Accepted paper:

Fantasy and vulnerability: women histories of forced migration

Authors:

Barbara Pinelli (Università di Milano-Bicocca)

Paper short abstract:

This paper explores the theme of forced migration, focusing on the histories of some women asylum seekers in Italy. I will argue how fantasy, intended as an imagined world better than the one experienced in the present, becomes a social practice performed by these women to remove their marginality.

Paper long abstract:

In this paper I will discuss the theme of forced migration as lived and witnessed experience of women asking for asylum in Italy. Going over their life histories, I will investigate the construction of a new daily world after the breaking down of other systems of relationship. With the aim to explore the drama and the continuity of violence experienced by these women before and after migration, I will turn to the notion of vulnerability, intended as a result of the exile trajectory and of assistance policies. This perspective allows to show how their identity becomes fragile due to the diverse forms of social exclusion faced in the host country. However, they are far from perceiving themselves as victims. Intended as what one would like to be or become, as an imagined future better than the present life, I will use the concept of fantasy to explore the desires these women express about their future and the ways in which they try to realise them. In this perspective, fantasy becomes a social practice performed by these women to remove their marginality. Vulnerability and fantasy represent two almost juxtaposed aspects of forced migrations: I will argue how fantasy creates a breach in marginality, thus enhancing action and turning into a survival strategy to face the suffering of forced migration. Moreover, the notion of fantasy introduces a new dimension, that of future, which the research on migration - especially that on forced migration - does not usually consider.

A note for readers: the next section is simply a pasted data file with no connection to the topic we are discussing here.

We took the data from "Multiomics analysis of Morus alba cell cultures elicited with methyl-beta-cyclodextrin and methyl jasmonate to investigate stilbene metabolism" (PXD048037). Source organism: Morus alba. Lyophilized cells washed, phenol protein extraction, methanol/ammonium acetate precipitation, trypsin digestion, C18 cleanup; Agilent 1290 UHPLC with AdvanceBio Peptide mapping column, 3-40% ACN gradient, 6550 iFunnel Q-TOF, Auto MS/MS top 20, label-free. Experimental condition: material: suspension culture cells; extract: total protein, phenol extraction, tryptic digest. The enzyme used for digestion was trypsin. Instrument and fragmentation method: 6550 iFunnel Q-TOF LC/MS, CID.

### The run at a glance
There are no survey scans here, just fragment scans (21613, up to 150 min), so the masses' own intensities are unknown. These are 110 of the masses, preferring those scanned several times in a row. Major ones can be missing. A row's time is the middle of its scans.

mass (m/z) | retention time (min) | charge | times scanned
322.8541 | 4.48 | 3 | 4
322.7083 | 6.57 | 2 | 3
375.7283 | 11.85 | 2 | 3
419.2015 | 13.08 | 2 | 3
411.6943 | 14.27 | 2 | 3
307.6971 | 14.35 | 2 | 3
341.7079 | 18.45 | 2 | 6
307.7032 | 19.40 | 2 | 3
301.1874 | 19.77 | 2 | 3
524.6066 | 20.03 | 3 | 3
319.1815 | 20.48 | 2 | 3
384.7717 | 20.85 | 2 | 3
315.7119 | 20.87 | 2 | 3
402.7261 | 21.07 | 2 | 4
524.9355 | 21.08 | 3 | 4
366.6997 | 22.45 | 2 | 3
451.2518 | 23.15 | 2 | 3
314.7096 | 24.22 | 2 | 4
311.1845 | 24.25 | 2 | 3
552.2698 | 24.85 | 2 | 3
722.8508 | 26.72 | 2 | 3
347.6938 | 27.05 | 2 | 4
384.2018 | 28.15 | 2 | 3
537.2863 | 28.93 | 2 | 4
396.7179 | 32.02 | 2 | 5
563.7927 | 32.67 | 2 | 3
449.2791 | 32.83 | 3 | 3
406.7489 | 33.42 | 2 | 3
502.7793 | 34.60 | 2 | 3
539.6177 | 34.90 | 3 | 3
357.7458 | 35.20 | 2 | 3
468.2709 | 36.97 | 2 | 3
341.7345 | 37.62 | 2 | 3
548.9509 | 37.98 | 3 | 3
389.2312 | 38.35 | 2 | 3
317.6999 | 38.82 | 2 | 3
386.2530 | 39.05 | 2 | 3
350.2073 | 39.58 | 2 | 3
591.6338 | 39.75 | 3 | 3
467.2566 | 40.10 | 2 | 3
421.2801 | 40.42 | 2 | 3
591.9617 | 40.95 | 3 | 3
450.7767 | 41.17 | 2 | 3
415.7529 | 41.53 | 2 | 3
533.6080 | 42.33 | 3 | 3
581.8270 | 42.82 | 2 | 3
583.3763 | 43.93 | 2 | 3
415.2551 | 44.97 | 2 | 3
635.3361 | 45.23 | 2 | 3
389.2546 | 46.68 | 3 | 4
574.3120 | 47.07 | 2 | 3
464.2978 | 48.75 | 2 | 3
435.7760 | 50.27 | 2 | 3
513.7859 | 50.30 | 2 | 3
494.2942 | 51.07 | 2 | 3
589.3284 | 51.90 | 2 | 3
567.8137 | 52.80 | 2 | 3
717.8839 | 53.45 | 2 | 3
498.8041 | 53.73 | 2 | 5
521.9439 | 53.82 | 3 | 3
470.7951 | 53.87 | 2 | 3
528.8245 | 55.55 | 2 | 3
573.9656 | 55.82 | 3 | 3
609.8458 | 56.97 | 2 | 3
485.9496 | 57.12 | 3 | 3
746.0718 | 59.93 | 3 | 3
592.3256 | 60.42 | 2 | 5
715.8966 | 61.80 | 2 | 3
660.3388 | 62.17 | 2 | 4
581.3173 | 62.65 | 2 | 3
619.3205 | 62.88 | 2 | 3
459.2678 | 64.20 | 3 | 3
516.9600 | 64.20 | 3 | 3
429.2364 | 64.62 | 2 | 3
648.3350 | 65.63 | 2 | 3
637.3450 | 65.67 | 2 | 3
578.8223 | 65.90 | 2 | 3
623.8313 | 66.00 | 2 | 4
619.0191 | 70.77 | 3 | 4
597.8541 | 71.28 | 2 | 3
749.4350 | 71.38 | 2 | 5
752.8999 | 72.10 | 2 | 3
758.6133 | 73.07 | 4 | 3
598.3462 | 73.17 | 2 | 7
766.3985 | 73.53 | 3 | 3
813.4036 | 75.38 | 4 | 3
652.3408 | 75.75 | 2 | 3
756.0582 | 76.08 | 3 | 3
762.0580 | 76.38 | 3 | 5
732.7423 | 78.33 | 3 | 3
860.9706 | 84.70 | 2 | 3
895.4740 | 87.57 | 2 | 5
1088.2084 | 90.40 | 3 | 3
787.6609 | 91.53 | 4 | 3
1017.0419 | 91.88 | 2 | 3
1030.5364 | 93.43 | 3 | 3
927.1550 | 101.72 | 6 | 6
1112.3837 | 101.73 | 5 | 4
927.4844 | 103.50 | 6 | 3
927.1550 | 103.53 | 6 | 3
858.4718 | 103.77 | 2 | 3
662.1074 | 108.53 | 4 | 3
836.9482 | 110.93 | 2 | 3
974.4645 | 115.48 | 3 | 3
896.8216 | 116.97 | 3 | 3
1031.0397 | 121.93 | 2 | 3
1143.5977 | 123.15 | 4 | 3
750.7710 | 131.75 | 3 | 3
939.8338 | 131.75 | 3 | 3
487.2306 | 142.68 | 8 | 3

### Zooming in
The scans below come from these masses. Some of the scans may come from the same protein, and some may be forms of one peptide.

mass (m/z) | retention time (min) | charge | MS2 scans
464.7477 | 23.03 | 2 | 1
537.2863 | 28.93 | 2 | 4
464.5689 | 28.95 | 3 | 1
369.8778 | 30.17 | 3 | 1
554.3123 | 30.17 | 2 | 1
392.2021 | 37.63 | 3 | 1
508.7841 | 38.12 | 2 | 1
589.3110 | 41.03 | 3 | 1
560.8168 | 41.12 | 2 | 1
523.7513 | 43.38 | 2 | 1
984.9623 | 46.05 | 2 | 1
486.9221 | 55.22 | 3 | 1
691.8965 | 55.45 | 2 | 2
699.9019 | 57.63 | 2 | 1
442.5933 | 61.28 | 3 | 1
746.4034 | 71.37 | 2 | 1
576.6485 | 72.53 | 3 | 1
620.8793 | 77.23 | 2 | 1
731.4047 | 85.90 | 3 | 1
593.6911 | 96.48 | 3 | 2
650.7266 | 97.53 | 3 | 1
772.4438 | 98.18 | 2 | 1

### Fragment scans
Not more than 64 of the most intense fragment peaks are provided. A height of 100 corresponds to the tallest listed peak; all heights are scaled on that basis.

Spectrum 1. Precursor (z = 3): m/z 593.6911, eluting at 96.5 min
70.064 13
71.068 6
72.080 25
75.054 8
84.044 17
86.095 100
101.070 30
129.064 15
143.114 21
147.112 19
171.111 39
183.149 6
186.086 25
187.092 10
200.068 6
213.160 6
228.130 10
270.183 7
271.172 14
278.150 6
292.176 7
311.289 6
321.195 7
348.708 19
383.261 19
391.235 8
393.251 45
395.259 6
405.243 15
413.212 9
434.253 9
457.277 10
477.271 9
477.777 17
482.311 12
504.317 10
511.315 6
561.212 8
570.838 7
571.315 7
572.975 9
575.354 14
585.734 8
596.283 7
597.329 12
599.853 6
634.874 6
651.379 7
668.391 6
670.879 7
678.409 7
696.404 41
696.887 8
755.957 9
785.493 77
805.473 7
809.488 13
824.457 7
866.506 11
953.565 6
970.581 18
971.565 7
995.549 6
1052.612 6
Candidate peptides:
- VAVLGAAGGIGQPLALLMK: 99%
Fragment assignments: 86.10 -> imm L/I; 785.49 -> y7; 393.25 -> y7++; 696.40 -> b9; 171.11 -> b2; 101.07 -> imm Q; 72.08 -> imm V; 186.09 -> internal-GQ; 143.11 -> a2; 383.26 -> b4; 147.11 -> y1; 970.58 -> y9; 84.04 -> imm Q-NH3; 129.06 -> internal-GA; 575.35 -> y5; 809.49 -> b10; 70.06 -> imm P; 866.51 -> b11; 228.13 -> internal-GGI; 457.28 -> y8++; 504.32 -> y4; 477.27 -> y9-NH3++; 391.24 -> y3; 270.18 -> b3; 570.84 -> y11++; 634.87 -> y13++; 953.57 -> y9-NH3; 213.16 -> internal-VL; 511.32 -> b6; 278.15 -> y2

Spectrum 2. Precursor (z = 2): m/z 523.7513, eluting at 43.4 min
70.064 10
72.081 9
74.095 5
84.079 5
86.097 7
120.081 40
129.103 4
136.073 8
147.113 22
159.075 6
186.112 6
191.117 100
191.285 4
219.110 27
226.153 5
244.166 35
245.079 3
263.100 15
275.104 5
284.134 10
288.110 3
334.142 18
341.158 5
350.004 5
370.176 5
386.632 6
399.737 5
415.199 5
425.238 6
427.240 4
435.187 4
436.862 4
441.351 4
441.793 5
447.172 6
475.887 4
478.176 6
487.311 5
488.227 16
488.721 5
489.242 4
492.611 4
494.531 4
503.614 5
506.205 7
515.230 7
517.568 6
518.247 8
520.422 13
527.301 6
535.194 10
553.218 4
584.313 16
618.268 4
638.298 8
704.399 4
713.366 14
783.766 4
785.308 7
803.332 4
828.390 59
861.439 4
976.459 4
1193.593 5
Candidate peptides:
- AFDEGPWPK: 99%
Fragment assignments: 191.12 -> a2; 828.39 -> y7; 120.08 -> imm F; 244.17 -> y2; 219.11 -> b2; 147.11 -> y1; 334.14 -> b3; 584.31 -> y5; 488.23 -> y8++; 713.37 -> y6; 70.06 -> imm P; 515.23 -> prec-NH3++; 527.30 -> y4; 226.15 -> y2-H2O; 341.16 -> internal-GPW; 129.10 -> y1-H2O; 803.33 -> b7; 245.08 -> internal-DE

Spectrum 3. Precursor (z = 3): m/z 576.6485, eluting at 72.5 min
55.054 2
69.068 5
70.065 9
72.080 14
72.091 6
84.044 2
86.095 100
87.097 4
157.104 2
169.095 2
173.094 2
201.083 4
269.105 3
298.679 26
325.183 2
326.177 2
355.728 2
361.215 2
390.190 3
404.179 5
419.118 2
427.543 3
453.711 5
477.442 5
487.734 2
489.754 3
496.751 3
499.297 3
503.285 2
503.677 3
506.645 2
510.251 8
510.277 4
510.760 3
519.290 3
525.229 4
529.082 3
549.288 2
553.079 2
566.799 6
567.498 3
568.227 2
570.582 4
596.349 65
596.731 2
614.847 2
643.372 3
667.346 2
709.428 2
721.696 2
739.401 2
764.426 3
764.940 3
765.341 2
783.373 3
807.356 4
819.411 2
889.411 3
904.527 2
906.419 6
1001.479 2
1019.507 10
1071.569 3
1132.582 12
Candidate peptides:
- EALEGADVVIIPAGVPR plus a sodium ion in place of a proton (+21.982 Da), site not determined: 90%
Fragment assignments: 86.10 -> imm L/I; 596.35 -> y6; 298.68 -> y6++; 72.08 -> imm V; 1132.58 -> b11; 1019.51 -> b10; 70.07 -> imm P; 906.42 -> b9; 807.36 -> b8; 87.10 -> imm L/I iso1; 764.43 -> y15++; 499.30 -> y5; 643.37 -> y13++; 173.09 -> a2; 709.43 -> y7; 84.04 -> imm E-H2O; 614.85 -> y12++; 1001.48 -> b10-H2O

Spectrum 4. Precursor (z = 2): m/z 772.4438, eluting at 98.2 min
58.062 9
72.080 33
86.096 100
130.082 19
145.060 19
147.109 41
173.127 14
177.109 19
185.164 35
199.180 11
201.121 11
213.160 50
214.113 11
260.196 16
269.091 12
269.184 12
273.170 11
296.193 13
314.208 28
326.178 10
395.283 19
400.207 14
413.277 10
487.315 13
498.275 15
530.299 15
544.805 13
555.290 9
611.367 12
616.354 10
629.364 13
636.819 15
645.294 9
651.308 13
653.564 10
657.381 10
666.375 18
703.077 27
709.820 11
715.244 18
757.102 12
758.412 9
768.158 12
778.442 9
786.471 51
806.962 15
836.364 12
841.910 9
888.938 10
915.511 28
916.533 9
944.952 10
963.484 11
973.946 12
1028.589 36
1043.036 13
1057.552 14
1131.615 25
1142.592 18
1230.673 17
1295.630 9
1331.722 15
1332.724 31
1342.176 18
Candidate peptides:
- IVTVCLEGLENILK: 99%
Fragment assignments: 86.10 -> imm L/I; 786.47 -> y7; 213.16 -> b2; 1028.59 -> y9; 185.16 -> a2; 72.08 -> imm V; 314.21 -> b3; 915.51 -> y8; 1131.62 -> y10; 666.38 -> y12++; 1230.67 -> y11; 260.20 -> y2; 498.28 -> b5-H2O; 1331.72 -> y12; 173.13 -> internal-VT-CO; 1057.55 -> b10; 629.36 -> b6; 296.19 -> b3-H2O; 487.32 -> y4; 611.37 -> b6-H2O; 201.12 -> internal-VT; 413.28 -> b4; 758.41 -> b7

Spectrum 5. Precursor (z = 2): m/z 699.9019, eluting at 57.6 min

panel W028
Being human, being migrant: dealing with memory, dreams and hopes in everyday life